Hayden Cox on protecting your ideas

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The stiffer the board, the more it will embrace the wave’s power, but on smaller waves you need the flex response so you can accelerate. By dropping the grade of the carbon and increasing the flex, I’d been able to bring the product to life. It now had a real spark.

Tom and I ran up the hill, excited as little kids, chattering away. I was thinking, I’ve got to patent this.

That night, I sat at my computer thinking about Simon Anderson and the thruster. It was the ultimate cautionary tale. In the early 1980s, Simon had invented the three-finned board, a combination of a single fin and a twin fin, but had never taken out a patent. There are debates about what claim he really had and whether he would have been able to patent the thruster, but by 2006 when I was developing FiberFlex, the whole world was riding thrusters and Simon had not made a cent out of them. Whether it was accurate or not, the story carried a clear lesson for any designer: If you think you’ve invented something, get a patent.

Protecting your ideas

Being original with an idea in this day and age is a difficult task. An important truth the creative world must accept is that more than one person can have the same idea. Not only is it possible, but it happens daily, which is why patents, trademarks and copyright exist. People on the internet and social media will not hesitate in making accusations and berating an individual or brand for idea theft, whether there is any truth to it or not. Sometimes there is. It can be a lot harder, and perhaps not even worth your while, to go down the road of trademarking or protecting a more short term or ‘seasonal’ design like say, a T-shirt print. But when it comes to an idea or concept that showcases an inventive step forward, you should protect your ideas and look to obtain patent protection. This can be costly, but is well worth it to you in the long run.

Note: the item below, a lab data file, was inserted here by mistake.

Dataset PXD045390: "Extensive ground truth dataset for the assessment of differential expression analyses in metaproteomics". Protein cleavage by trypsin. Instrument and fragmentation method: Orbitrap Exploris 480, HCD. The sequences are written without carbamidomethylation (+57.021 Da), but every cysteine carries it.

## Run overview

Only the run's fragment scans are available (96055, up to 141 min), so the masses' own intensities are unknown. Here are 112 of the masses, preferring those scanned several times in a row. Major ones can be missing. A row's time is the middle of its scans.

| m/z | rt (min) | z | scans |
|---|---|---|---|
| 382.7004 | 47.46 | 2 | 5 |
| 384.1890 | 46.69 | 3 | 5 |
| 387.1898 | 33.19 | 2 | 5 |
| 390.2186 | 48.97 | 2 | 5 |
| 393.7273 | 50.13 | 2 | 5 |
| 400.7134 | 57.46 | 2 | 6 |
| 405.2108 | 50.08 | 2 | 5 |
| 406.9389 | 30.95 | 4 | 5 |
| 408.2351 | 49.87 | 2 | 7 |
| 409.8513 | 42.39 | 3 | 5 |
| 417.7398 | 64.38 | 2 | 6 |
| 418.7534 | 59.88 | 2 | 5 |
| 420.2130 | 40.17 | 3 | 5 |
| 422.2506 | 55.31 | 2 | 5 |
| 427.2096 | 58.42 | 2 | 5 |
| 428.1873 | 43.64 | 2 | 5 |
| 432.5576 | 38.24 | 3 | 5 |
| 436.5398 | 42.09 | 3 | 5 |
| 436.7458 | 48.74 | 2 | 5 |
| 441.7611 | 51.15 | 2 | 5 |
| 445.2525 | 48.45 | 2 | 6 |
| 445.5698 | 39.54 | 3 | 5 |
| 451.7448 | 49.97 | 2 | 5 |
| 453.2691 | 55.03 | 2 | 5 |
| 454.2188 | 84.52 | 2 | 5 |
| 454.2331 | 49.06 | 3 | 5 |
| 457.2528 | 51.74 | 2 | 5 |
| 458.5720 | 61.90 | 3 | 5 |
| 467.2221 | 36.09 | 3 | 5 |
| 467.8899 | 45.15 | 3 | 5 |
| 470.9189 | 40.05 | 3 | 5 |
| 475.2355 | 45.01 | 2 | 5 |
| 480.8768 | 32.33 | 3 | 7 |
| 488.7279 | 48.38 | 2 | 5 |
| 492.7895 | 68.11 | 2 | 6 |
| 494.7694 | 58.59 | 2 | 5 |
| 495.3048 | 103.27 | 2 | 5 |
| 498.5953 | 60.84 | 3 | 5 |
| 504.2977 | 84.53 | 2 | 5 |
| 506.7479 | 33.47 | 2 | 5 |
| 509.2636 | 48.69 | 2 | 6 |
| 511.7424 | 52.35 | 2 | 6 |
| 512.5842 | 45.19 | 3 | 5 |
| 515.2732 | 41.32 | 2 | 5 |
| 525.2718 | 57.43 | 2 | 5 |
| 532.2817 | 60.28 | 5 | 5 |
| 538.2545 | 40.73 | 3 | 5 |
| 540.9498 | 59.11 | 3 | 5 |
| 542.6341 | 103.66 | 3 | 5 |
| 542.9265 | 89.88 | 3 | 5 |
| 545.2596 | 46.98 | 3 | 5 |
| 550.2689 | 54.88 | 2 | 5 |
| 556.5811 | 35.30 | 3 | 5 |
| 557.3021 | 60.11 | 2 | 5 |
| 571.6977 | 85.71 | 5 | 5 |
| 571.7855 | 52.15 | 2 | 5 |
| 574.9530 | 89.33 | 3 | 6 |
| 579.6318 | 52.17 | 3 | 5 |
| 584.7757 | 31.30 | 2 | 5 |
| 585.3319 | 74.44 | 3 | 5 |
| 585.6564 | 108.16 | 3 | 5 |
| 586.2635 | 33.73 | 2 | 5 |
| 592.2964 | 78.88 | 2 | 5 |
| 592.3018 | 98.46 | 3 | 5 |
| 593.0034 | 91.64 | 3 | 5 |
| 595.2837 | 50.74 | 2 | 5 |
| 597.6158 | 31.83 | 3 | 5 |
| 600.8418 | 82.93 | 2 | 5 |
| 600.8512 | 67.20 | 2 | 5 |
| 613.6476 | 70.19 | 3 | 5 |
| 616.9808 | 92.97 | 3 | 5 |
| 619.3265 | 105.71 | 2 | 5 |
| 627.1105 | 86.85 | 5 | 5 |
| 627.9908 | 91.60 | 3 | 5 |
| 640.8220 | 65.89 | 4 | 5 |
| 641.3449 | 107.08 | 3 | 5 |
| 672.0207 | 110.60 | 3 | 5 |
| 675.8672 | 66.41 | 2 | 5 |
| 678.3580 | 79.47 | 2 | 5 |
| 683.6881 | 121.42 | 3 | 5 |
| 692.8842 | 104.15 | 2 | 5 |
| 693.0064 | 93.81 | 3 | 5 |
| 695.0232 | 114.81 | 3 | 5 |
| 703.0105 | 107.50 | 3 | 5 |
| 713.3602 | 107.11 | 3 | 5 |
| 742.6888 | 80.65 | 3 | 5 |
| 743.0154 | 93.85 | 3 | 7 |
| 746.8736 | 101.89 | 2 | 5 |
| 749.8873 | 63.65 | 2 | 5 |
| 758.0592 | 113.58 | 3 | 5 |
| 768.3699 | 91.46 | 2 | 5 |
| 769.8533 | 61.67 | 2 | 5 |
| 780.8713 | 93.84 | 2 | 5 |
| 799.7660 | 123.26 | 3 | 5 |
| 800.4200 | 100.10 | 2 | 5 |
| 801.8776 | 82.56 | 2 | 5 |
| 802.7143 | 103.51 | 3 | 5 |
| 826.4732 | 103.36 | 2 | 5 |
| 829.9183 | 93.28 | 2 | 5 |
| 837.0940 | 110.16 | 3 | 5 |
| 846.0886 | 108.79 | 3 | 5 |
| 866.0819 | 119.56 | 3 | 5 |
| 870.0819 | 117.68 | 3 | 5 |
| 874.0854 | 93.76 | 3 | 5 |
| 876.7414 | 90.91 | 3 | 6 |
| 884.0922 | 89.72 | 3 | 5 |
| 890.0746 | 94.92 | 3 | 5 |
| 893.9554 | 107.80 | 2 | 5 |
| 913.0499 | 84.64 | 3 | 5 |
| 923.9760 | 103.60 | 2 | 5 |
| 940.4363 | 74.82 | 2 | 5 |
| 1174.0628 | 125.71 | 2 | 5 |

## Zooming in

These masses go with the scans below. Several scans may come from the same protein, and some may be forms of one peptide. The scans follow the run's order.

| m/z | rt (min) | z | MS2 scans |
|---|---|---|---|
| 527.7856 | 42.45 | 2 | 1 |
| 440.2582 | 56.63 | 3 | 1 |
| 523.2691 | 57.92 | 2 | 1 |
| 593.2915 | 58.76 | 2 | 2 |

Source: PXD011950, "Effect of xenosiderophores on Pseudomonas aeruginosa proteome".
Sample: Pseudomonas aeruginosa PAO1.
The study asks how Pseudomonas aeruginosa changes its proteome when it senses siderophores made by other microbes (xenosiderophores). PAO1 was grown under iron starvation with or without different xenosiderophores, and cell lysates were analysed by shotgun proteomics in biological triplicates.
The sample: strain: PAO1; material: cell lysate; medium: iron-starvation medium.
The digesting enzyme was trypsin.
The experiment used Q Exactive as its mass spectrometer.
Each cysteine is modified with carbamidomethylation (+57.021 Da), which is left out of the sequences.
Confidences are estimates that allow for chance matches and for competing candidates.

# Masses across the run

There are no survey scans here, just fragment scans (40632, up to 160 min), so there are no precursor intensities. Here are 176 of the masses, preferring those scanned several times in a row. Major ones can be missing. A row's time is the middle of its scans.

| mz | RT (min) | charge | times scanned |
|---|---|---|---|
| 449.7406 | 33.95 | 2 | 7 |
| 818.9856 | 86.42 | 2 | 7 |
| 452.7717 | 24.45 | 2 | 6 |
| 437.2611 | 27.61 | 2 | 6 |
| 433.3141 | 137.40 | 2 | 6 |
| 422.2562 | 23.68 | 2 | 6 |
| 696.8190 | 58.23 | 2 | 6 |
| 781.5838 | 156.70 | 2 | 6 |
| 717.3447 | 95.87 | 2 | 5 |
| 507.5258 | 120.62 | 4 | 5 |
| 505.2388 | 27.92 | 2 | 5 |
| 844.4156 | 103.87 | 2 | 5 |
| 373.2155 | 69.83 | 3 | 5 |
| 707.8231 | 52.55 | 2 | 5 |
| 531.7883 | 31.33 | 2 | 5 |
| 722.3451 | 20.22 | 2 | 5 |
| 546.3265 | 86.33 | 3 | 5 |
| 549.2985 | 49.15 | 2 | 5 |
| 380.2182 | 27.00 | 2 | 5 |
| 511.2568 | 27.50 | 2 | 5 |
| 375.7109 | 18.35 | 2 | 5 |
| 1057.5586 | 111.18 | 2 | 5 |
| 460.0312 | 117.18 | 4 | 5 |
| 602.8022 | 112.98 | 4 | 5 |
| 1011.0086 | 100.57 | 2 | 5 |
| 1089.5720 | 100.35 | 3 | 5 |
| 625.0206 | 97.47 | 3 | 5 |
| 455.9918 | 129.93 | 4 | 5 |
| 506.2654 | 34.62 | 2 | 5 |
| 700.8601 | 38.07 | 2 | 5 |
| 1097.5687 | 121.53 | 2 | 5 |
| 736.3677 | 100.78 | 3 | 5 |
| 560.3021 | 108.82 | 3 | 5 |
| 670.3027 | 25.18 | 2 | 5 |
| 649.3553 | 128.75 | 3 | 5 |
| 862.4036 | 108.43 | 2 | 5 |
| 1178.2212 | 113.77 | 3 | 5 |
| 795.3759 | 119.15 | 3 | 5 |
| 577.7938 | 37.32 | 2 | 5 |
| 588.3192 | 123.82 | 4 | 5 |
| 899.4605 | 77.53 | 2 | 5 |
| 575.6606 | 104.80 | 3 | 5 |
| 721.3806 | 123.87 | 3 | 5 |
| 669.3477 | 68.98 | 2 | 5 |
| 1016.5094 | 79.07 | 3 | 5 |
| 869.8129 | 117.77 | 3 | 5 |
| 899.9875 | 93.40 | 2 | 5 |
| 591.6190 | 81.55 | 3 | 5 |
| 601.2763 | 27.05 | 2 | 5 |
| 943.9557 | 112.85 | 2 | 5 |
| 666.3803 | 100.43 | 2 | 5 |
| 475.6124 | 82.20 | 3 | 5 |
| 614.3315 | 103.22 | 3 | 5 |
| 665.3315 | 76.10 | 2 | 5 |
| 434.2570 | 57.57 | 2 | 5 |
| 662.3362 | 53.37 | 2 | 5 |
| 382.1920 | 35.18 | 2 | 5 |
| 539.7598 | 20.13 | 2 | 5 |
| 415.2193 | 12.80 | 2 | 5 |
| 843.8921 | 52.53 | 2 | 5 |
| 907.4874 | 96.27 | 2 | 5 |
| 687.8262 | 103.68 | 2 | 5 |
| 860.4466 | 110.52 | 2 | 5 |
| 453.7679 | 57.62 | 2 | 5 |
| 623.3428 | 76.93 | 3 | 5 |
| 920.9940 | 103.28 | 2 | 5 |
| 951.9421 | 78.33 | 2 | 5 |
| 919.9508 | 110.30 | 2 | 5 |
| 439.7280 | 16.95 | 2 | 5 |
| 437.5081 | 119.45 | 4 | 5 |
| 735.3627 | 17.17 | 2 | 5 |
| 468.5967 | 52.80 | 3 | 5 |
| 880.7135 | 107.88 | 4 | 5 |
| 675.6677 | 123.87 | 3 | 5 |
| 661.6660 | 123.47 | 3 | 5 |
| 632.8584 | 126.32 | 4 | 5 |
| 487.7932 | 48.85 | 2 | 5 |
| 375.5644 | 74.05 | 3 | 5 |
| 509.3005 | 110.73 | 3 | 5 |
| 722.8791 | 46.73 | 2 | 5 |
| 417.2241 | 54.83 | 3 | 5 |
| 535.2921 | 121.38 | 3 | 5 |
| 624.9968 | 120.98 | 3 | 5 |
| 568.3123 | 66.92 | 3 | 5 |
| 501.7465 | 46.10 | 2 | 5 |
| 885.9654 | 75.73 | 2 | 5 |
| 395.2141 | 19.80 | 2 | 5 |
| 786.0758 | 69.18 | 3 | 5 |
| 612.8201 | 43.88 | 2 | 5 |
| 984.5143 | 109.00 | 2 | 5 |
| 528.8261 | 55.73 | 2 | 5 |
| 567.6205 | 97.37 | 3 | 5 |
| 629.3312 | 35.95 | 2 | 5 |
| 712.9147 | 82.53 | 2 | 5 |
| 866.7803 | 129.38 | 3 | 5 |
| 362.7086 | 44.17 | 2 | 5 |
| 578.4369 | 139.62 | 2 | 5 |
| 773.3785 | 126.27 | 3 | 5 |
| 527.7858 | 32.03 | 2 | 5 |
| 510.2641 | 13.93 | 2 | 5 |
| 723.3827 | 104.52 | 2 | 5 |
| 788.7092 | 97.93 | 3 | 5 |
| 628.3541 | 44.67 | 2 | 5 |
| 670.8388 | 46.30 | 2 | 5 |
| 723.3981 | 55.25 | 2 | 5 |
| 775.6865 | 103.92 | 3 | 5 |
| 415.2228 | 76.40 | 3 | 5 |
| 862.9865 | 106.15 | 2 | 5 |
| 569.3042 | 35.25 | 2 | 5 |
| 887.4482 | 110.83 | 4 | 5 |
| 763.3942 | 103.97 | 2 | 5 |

My research showed me that there were two types of Australian patent. One was a very formal standard patent, requiring a lot of paperwork, legal advice and expense. Fortunately, there was another patent ‘lite’ for people like me, called an innovator’s patent. It only cost a hundred or so dollars, which was all my so-called R&D budget would allow at that time.

I filled out the online form for an innovator’s patent. You had to describe your invention in the simplest terms possible. I wrote one line: ‘A surfboard comprising a parabolic carbon fibre frame’. That’s what it was, and that’s what I wrote. It proved to be the most important eight words I’ve ever written. Its simplicity and breadth was its strength.

A few days later, I got cold feet, thinking, It can’t be that easy, I must be missing something. Should I have got a standard patent?

One of the differences between the two was that you could apply a standard patent internationally, whereas innovator’s patents were only valid in Australia. So I was vulnerable to someone doing what I’d done overseas. On the other hand, innovator’s patents weren’t second-rate. A recent court case had given them the same weight within Australia as standard patents.

I was  still  nervous, however.  I’d met a guy at the beach, a backyard inventor, who had designed a chip technology for automatic car keys. We got talking about patents, and he recommended I make an appointment with Lee Pippard, a patent lawyer with the firm Spruson & Ferguson. Lee was a surfer from Cronulla in Sydney’s south and would at the very least have a sense of where I was coming from.